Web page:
Life Unparalleled

Loving Life as a Foreign Service Family – Current Parallel 6° 27' North- Lagos, Nigeria

Thyroidectomy- Where they chop up your parathyroid glands and place them in your arm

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Part 2

Preparing for my surgery I was given an informed consent document that included possible complications of my thyroidectomy surgery. These included:

Death

Blood Loss

Inadequate pain relief

Severing of vocal nerves

Damage to muscles and nerves with potential paralysis in the face and neck

Damage to parathyroid glands

Problems coming out of anesthesia and related issues

And a few others.

As my body tend to react violently and protestingly to being cut open, I really hoped to aquire as few of these as possible.

The surgery to remove my thyroid gland along with the offending cancer went relatively well. No major blood loss this time and it only took them a few hours post op to get my pain under control which is better than my other surgeries. My body never wants to wake after sedation. They removed my thyroid along with two cancer masses. One measured 3 cm another 2 cm. The cancer was only on the left side and later tests showed it had not metastasized to my lymph glands. My incision was a bit tricky and unusual as my thyroid glad was located higher than in typical anatomy and was longer and slimmer, similar to a hot dog bun, compared to the typical shape of a butterfly. My scar is higher up so medical people infer I have had a tracheotomy rather than a thyroidectomy.

They removed my parathyroid glands, diced them into tiny bits, cut open my forearm muscle with a scalpel, shoved the bits inside and sutured it up. It sounds very Frankenstein like but no joke, the cells regenerate, replant, and much of the time do their job now residing in your arm instead of your neck. Freaky! The parathyroid glands regulate the calcium levels in your blood. If they stop working or get damaged you have to take calcium 4 times a day every day for the rest of your life. They remove them from the neck because there is a high likely hood of scar tissue build up in the neck area compromising function as well as preventing further damage to the parathyroid if you have to have further surgery in the area.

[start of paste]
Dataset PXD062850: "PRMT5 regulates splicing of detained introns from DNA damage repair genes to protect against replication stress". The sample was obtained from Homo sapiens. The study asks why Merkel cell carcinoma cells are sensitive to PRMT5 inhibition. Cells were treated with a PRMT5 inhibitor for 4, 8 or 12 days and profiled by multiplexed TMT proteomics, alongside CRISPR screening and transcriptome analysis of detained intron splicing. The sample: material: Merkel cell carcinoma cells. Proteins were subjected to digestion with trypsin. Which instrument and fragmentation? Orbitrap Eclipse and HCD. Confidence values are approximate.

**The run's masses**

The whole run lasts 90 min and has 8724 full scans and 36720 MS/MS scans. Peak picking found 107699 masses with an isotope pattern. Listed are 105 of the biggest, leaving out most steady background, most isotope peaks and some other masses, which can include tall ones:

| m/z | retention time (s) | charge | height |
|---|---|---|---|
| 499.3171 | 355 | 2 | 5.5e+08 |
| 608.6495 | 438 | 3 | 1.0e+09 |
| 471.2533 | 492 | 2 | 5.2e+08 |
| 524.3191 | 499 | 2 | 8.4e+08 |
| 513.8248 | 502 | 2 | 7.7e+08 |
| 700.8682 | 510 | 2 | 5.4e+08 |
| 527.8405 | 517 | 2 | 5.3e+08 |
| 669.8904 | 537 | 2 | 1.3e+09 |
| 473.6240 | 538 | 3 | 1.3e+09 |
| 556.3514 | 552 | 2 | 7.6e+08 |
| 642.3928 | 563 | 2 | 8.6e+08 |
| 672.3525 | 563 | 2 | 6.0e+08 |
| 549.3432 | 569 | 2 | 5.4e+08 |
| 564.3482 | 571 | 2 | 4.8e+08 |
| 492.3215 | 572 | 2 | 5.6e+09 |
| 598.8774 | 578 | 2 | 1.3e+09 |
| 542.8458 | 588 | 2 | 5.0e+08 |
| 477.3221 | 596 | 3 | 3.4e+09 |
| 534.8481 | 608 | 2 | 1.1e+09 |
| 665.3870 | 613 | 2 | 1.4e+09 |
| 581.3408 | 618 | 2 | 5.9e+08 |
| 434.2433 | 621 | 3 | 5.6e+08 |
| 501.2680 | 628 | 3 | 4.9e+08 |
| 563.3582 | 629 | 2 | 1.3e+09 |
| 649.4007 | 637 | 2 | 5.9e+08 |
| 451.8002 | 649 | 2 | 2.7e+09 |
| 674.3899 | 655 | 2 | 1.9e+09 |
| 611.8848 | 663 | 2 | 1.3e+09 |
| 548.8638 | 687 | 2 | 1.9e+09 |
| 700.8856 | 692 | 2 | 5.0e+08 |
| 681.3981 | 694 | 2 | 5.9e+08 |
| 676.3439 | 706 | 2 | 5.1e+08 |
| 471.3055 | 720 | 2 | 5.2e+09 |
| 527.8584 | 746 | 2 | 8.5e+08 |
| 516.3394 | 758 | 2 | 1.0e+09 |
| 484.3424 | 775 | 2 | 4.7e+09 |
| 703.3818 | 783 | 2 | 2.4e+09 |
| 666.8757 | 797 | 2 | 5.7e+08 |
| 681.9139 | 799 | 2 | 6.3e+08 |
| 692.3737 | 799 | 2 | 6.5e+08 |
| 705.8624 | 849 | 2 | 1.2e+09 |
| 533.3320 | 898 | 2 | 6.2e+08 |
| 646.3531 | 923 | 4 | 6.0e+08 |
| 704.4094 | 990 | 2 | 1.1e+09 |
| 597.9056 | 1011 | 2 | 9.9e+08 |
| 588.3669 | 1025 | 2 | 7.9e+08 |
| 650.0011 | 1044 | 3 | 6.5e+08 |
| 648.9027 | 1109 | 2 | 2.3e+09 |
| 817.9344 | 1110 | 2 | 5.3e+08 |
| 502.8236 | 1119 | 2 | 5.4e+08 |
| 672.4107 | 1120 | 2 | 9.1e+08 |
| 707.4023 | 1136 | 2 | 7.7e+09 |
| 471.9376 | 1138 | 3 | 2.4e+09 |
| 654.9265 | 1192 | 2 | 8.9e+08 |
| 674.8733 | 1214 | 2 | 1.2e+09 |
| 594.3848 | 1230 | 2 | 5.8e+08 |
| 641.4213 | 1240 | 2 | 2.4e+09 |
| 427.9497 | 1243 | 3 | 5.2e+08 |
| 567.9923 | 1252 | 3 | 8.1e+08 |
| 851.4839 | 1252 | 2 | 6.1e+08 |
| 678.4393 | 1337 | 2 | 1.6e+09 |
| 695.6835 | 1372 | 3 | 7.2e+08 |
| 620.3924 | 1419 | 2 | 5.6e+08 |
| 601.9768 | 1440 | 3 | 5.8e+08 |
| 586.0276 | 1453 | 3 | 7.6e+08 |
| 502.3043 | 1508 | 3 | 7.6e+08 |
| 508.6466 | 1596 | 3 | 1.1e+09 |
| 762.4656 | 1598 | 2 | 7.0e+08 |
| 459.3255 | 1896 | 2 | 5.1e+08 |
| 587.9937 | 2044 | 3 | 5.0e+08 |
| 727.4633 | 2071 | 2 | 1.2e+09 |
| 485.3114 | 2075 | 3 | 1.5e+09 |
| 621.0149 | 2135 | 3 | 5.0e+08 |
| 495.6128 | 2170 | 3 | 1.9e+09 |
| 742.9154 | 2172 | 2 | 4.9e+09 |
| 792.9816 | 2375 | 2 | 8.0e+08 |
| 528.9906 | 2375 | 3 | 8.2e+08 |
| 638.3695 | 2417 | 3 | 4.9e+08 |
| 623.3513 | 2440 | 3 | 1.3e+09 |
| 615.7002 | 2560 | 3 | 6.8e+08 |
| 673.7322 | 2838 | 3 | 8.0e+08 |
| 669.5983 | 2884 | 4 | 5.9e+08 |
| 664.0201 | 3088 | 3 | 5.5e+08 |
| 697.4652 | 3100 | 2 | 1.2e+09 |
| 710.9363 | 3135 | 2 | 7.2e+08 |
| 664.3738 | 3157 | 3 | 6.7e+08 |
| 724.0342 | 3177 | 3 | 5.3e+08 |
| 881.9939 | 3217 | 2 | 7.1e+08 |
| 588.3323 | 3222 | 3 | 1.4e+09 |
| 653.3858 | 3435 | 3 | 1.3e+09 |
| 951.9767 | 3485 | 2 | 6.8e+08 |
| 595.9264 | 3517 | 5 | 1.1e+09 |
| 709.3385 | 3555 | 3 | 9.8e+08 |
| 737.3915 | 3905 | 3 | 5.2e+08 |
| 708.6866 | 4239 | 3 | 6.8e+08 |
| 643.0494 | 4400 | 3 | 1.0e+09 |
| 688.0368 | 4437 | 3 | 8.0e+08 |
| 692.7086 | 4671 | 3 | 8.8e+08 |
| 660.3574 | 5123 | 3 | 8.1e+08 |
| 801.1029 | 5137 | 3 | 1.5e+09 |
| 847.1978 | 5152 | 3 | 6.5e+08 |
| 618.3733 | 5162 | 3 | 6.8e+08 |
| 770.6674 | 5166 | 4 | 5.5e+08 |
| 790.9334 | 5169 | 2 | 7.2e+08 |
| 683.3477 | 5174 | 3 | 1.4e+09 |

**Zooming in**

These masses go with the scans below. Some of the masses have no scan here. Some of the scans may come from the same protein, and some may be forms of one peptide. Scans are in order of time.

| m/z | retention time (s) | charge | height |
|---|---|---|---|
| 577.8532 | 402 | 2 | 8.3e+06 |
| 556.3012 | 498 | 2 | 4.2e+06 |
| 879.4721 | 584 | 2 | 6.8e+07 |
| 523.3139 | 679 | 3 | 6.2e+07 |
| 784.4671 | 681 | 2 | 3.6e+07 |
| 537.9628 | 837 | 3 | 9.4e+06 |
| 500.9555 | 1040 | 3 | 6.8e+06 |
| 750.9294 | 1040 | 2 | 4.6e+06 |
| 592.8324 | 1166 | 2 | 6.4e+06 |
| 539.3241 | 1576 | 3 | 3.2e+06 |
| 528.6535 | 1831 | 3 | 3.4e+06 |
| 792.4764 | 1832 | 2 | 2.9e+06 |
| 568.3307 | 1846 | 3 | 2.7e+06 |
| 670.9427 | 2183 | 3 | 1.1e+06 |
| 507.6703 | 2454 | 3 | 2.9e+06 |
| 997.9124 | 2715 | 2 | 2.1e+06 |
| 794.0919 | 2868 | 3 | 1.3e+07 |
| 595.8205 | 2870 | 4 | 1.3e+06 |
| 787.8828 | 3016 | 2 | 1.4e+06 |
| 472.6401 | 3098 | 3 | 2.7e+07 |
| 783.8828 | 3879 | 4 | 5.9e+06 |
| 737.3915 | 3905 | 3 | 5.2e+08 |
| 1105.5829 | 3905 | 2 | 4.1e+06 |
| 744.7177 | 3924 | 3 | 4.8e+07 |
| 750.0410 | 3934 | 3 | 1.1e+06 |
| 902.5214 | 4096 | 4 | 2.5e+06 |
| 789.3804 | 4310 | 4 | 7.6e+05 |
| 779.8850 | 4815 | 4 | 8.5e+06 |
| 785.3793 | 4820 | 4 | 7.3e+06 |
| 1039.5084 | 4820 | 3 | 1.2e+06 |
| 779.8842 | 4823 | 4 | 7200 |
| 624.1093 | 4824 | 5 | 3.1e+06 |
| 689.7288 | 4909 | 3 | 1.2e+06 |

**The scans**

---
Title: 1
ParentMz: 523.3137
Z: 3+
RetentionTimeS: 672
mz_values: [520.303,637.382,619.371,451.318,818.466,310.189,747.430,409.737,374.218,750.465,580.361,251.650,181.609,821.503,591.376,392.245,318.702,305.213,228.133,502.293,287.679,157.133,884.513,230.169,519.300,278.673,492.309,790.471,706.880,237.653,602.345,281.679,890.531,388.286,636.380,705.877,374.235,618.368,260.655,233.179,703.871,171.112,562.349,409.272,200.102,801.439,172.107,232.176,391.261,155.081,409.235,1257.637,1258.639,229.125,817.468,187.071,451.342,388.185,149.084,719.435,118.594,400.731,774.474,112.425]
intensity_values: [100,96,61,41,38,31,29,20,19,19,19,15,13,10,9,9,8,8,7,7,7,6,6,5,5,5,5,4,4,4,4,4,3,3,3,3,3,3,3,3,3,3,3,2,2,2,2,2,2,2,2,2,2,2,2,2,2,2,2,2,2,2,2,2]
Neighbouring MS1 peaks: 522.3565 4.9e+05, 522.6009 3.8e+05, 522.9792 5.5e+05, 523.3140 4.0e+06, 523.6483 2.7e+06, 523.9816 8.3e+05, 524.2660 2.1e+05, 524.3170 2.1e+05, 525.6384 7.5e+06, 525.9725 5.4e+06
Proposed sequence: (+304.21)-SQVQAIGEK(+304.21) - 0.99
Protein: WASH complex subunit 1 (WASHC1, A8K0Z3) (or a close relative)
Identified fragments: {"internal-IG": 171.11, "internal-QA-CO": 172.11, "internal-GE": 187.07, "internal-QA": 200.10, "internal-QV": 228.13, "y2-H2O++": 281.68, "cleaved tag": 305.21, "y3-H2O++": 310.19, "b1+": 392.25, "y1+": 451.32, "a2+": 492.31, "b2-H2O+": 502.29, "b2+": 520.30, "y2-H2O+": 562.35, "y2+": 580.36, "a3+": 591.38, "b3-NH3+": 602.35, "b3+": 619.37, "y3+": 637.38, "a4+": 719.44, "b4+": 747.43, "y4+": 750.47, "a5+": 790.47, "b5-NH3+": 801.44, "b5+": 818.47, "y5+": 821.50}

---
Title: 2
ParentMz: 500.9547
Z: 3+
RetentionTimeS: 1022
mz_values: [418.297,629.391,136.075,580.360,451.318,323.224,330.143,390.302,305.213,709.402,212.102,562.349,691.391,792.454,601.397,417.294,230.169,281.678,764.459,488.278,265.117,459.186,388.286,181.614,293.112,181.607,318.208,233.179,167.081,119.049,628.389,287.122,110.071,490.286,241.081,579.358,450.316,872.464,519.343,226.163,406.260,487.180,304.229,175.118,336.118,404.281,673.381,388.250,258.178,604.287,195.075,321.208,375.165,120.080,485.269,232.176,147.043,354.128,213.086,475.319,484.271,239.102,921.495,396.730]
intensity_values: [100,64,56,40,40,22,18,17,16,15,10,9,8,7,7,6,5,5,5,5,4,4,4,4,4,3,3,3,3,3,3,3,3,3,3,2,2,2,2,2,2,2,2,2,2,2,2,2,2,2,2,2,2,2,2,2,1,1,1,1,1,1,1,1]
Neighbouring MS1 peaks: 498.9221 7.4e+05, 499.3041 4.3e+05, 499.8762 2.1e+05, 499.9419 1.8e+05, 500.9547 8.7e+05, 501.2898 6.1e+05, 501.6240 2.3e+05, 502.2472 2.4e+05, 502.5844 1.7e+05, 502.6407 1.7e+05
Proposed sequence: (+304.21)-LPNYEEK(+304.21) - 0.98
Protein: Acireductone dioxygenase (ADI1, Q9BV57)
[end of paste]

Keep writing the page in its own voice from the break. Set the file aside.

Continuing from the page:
I did have damage to my vocal cords. The nerves that control higher pitch and loudness were cut during the procedure. I lost much of my higher soprano vocal range while singing and had a difficult time yelling at my kids. When I would attempt to yell a kink of quack would come out similar to when a dog has been debarked. The kids thought it was hilarious. I was pretty sad. I have had some nerve regrowth. I year out I can now yell but my singing voice will never be the same.

There is a fair amount of scar tissue and some small muscle paralysis, especially on my left side. It means I still have a bit of a mass and limited range of motion in my neck. You can really only notice to range of motion issues when I do something like yoga.

I had my typical “I had general anesthesia and my brain doesn’t remember how to function” brain fog for about 6 months after this surgery. This is actually a really difficult to live with and not commonly discussed side effect of surgery for many people. They just feel off for months afterwards and they often don’t associate their complaints with general anesthesia. This side effect alone is enough for me to ever put any thought of elective cosmetic surgery very very far out of my mind.

So as far as side effects go I avoided the most objectionable, death, but managed to still ring in with four complications. Most people have none. Waaaa, whining over, I’m alive and that is great.

They used surgical glue to hold the incision together. I feel like the scar was larger than it might have been if suture had been used because it actually caused gaping on the ends that didn’t start to heal until the surgical glue was removed.

Two days post surgery

 

1 week post surgery

 

1 year post surgery

 

Major keloid scaring where they implanted my parathyroid glands in the muscle of my forearm. This scar actually bothers me more than the one on my neck. It still pulls and is painful.

 

I was in the hospital for about 24 hours and very eager to go home. When I came home I was well taken care of by friends and family. A friend even took our kids rock climbing to keep them out of my hair while I recovered. Pretty great neighbors. Wow where we lived was stunning.

 

Harrison

 

Everett

 

Oliver

 

Truthfully my recovery was hard. I was so tired and just beat up feeling. I know many people bounce right back and are back to work on Monday after a thyroidectomy. Yes this is true, I pretty much wanted to punch every person in the face who said “Oh my neighbor/sister/friend had that and they were fine. It was no big deal.” It was a big deal for my body. Have I mentioned it does not like being cut into. It protests violently as I have learned from my previous tonsillectomy and hysterectomy. So, recovery was difficult and I took my time. Doing a little bit every day but mostly spending as much time as I could in nature. I stretched my hammock across our little creek, watched the kids play, and slept and read. For weeks. I knew nothing would help me heal faster.

 

 

 

 

 

 

 

 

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